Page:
Boundaries. A contemporary word expressed often in today's world. What is a boundary? Look no further: A boundary is an invisible line you draw around yourself to identify what is acceptable behavior, and what is unacceptable behavior. This can be physical, mental, emotional, spiritual, moral, sexual, or financial limit a person determines in order to live a more healthy, meaningful life aligned with core beliefs.
I feel like it is concurrently tossed around the mental health and recovery field a lot. I read, "psychological limits define personal dignity." I learned this to be accurate. What I allow in my life is an outward expression of my inner attitude toward myself. If I value and practice self-care, self-awareness, self-love and self-appreciation most likely healthy boundaries are already established.
For me, earlier in recovery, I was learning to love myself again while determining what my own boundaries were. IT WAS HARD. And sometimes remains a challenge. Practicing saying 'No' and maintaining self-care is difficult! I want to do it all until I am burned out, overwhelmed, and over-stimulated. Sound familiar?
Today, that looks like me telling Eric, "I am done. Tapped out. Ya'll can handle it." That was me last night. We came home from football practice. I cooked dinner and removed myself from the kitchen. I needed a moment to myself without kids, cleaning, activities and so on. And guess what? Eric cleaned the kitchen and handled the kids; I had a few minutes to eat my dinner on the couch looking through football videos that I had taken at practice. I share this because I took a moment for myself WITHOUT feeling GUILTY. I usually always clean the kitchen after every meal and honestly, I enjoy taking care of my household besides folding clothes! (I never understood why someone would pay to have their laundry done. Now, with five people in my household...I do!) Whatever works for you and yours. What is important for you and yours is to practice self-care (boundaries) and help out when needed.
How does this all relate to my last post and the reconciliations I made?
(I am back writing my experience while at The Foundry)
I reconciled with an old friend Maverick. The last time I spoke to Maverick I was in jail asking him to bond me out. I knew immediately if Maverick was going to be a part of my life or us remain friends...boundaries, boundaries, boundaries!!! Maverick supported my recovery and encouraged me to keep moving forward in life. He wanted to see me happy and healthy. Maverick, in the past, always tried to over-step my boundaries. Like a little kid, he made many attempts to "get his way" but rarely succeeded. During this time, I needed money and he wanted to see me. I cared for Maverick, but I did take advantage of the fact that I knew he would help me financially when I was in need. Maverick was aware I was not speaking to my daddy and Eric was never of any help while I was away in treatment. So, he always asked me if I needed anything. At first, I always felt guilty, but I soon learned that it was a part of his love language. Obviously, I was aware there was definitely motivation behind the nice gesture. But at the end of the day, with a lot of time passed, the realization that he truly cared about my well-being and loved me for who I was then and the genuine happiness he has for me now is notable.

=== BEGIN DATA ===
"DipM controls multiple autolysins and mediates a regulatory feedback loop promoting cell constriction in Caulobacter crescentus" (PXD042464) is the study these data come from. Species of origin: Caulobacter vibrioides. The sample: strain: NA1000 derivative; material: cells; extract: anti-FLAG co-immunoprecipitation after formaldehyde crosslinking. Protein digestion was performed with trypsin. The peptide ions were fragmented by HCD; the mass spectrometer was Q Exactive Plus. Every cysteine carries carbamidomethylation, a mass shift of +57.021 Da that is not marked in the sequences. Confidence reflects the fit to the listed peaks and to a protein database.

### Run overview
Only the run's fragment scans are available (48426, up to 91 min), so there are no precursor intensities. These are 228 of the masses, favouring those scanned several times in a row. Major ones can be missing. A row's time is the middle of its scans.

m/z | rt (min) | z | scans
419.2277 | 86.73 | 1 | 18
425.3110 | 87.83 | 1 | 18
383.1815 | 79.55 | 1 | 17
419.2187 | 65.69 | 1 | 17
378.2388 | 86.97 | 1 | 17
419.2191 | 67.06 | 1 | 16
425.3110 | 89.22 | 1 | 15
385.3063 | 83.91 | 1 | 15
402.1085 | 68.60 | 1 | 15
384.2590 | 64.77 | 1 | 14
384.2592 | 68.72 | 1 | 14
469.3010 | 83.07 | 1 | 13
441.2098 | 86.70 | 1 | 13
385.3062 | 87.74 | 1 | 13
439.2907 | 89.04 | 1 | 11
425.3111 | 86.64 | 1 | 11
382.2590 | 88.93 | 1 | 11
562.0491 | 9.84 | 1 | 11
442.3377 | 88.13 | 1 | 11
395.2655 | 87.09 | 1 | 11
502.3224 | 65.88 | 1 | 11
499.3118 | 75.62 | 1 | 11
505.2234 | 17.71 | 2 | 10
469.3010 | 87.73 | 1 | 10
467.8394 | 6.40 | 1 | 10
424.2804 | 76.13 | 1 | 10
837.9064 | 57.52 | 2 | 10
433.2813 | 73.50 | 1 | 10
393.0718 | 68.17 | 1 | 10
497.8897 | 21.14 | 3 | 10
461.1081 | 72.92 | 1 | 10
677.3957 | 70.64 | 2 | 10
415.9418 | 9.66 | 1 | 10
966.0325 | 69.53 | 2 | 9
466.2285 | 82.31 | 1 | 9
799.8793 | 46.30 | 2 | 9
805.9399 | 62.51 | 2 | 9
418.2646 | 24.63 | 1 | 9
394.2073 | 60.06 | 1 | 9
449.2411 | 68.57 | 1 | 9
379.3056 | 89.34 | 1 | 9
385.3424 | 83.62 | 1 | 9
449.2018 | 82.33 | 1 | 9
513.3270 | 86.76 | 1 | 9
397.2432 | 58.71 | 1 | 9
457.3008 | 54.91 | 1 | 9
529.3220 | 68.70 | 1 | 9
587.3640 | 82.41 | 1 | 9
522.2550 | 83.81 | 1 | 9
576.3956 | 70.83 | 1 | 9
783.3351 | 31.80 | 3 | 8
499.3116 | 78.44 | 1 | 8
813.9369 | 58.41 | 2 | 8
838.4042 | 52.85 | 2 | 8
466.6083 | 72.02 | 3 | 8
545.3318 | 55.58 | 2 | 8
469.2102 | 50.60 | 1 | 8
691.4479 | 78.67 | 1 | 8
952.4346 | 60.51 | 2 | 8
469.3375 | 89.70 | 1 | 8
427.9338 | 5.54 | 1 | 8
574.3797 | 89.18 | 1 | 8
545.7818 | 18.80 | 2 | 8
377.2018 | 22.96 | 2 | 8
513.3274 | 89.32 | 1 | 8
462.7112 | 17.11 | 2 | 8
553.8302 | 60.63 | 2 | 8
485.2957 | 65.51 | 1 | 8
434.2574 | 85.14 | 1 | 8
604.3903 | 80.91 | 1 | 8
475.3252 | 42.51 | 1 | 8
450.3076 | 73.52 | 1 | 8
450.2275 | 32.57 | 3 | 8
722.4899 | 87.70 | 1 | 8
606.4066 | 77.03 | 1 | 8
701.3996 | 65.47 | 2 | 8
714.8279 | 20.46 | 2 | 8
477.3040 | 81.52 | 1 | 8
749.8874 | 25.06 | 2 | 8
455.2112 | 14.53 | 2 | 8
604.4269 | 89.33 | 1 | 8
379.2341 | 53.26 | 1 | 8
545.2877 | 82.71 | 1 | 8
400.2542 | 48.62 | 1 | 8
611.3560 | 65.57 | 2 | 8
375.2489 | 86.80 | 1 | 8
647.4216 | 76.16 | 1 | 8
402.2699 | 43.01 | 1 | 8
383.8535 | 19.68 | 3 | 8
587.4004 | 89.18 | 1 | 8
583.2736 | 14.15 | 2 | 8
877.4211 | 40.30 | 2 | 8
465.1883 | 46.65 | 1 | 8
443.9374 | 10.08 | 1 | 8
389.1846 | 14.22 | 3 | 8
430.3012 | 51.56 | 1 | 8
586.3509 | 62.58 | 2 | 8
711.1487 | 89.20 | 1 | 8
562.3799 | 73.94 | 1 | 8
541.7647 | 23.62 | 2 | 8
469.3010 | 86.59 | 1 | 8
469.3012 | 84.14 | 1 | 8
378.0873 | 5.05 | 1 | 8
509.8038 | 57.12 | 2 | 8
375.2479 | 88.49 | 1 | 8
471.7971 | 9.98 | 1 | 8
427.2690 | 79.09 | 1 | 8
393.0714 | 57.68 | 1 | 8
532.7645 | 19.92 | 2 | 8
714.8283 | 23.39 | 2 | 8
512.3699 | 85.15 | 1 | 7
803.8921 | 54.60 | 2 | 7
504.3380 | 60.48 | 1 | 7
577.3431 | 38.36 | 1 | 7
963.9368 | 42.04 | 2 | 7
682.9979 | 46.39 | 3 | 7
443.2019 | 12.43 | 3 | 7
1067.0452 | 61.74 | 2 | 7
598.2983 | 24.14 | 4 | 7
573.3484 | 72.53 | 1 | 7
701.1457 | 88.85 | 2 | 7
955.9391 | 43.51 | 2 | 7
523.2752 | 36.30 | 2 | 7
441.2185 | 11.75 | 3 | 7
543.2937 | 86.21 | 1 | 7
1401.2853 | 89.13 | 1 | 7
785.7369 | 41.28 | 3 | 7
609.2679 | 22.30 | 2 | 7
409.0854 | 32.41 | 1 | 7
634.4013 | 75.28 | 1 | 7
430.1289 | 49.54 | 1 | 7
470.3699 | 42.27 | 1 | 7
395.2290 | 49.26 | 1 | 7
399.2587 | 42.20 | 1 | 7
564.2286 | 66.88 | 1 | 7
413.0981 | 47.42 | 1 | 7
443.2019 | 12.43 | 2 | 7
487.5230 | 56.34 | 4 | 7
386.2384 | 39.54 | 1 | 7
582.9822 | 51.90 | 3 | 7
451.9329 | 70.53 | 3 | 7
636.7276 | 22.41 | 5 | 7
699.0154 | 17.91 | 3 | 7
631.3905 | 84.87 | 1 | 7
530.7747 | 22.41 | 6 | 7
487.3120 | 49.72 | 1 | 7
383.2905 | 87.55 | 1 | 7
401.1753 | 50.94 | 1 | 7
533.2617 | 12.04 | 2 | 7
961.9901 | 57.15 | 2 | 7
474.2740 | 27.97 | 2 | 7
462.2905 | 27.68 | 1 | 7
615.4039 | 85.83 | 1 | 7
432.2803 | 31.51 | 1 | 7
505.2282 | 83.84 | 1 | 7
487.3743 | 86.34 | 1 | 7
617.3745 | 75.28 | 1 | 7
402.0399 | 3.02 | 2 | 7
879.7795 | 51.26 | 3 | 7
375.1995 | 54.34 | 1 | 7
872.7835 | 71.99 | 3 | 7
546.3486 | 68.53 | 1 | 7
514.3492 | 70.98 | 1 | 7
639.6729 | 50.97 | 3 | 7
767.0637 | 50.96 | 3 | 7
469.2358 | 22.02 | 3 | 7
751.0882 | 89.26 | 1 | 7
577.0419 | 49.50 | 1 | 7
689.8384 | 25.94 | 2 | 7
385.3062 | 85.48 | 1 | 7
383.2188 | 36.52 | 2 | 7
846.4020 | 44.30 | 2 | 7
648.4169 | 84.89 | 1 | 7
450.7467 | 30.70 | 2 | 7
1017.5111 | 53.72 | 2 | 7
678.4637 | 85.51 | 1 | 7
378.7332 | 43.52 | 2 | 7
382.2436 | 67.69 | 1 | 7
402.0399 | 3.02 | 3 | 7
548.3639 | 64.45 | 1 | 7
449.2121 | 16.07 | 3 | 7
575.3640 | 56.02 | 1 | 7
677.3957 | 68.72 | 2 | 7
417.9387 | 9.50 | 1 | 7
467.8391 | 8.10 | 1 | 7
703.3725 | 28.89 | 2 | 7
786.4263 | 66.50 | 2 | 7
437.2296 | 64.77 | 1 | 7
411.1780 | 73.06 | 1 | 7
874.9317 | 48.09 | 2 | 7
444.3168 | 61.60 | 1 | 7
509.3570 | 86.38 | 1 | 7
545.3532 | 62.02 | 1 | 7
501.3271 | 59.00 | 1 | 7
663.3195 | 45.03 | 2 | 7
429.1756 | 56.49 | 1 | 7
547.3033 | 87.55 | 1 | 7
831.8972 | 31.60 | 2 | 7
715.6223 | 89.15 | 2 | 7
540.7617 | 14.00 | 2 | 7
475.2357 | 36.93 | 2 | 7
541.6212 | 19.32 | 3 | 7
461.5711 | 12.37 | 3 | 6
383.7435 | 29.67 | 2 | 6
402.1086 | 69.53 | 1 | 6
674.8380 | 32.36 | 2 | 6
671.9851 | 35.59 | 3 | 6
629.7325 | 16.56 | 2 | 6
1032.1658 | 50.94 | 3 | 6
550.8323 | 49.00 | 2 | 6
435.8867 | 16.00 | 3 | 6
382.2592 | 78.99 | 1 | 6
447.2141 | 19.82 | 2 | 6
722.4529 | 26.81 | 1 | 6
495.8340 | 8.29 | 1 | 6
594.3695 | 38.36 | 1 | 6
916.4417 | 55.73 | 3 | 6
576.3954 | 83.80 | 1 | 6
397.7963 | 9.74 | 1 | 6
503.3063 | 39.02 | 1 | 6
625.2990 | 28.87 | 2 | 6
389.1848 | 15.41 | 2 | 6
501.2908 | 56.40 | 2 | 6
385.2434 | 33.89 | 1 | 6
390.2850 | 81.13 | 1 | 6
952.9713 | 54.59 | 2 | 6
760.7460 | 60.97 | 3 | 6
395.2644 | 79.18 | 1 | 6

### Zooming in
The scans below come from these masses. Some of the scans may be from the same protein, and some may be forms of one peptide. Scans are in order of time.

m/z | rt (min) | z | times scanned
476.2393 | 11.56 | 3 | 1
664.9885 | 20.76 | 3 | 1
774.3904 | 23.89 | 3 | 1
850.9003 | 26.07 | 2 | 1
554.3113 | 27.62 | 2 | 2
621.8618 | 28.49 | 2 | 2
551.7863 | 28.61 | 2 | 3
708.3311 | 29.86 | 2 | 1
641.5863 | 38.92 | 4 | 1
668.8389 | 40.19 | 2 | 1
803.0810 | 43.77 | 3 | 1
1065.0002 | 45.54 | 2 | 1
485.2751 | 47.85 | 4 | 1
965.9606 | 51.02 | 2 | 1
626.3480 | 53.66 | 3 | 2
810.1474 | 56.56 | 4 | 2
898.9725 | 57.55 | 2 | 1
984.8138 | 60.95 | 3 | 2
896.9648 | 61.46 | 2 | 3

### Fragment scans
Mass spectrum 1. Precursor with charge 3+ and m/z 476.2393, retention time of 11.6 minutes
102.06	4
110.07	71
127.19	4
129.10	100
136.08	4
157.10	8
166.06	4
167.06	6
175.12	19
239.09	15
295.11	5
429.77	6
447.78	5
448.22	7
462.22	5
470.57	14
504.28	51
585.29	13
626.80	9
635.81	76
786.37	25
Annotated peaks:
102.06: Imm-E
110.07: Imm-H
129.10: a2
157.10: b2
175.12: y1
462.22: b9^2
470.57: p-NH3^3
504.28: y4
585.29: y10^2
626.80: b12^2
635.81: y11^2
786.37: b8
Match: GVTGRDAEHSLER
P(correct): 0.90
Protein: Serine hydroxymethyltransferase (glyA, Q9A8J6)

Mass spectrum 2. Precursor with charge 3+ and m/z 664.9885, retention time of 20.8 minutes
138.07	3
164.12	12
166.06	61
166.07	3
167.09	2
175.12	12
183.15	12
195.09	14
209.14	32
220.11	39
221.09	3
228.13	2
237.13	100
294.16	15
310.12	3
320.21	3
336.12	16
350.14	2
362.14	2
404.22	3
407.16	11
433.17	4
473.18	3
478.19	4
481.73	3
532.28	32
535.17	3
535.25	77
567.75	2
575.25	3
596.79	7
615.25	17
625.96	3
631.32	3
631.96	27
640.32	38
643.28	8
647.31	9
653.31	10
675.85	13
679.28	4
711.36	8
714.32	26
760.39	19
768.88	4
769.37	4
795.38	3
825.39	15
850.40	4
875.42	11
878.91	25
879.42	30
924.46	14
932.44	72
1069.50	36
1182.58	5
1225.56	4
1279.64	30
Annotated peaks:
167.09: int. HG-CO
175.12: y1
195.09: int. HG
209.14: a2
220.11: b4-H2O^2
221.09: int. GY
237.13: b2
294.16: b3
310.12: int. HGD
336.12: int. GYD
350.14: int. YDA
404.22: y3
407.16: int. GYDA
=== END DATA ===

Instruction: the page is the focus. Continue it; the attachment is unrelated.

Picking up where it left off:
From August to December, I worked on myself and what I wanted in my life. There were many opinions on what my NEXT "needed" to be after leaving The Foundry. My mama wanted me to stay in Alabama. My daddy advised to stay in Birmingham. I prayed so much about the situation. For the first time in my life, I truly released all my fears and cares to Jesus. I attended a bible study on Sunday evenings where a small group of older ladies came to share God and invest in us ladies. I instantly clicked with an older lady named Betty Claire. She was a sweet, spunky, in her 90s, who did not walk or talk like she was of that age. She was pure. She wrote me letters of encouragement, prayed with me, talked to me about anything, listened to my struggles, and had become my friend. I adored her. She dressed 'to the nines' and had a southern accent. She gave me great advice about boundaries and what a Godly marriage should be like. She prayed for my family, for Eric and me, and for God's will to be done. And she was very clear on boundaries and not staying in an unhealthy relationship/marriage but ALWAYS remained true to scripture. I keep her letters in my bible today.
There was amends, reconciliations, boundaries and counseling. Now what? A Christmas pass home, and unexpectant text message on Eric's phone, navigating through the choppy waters of...are we doing this or not.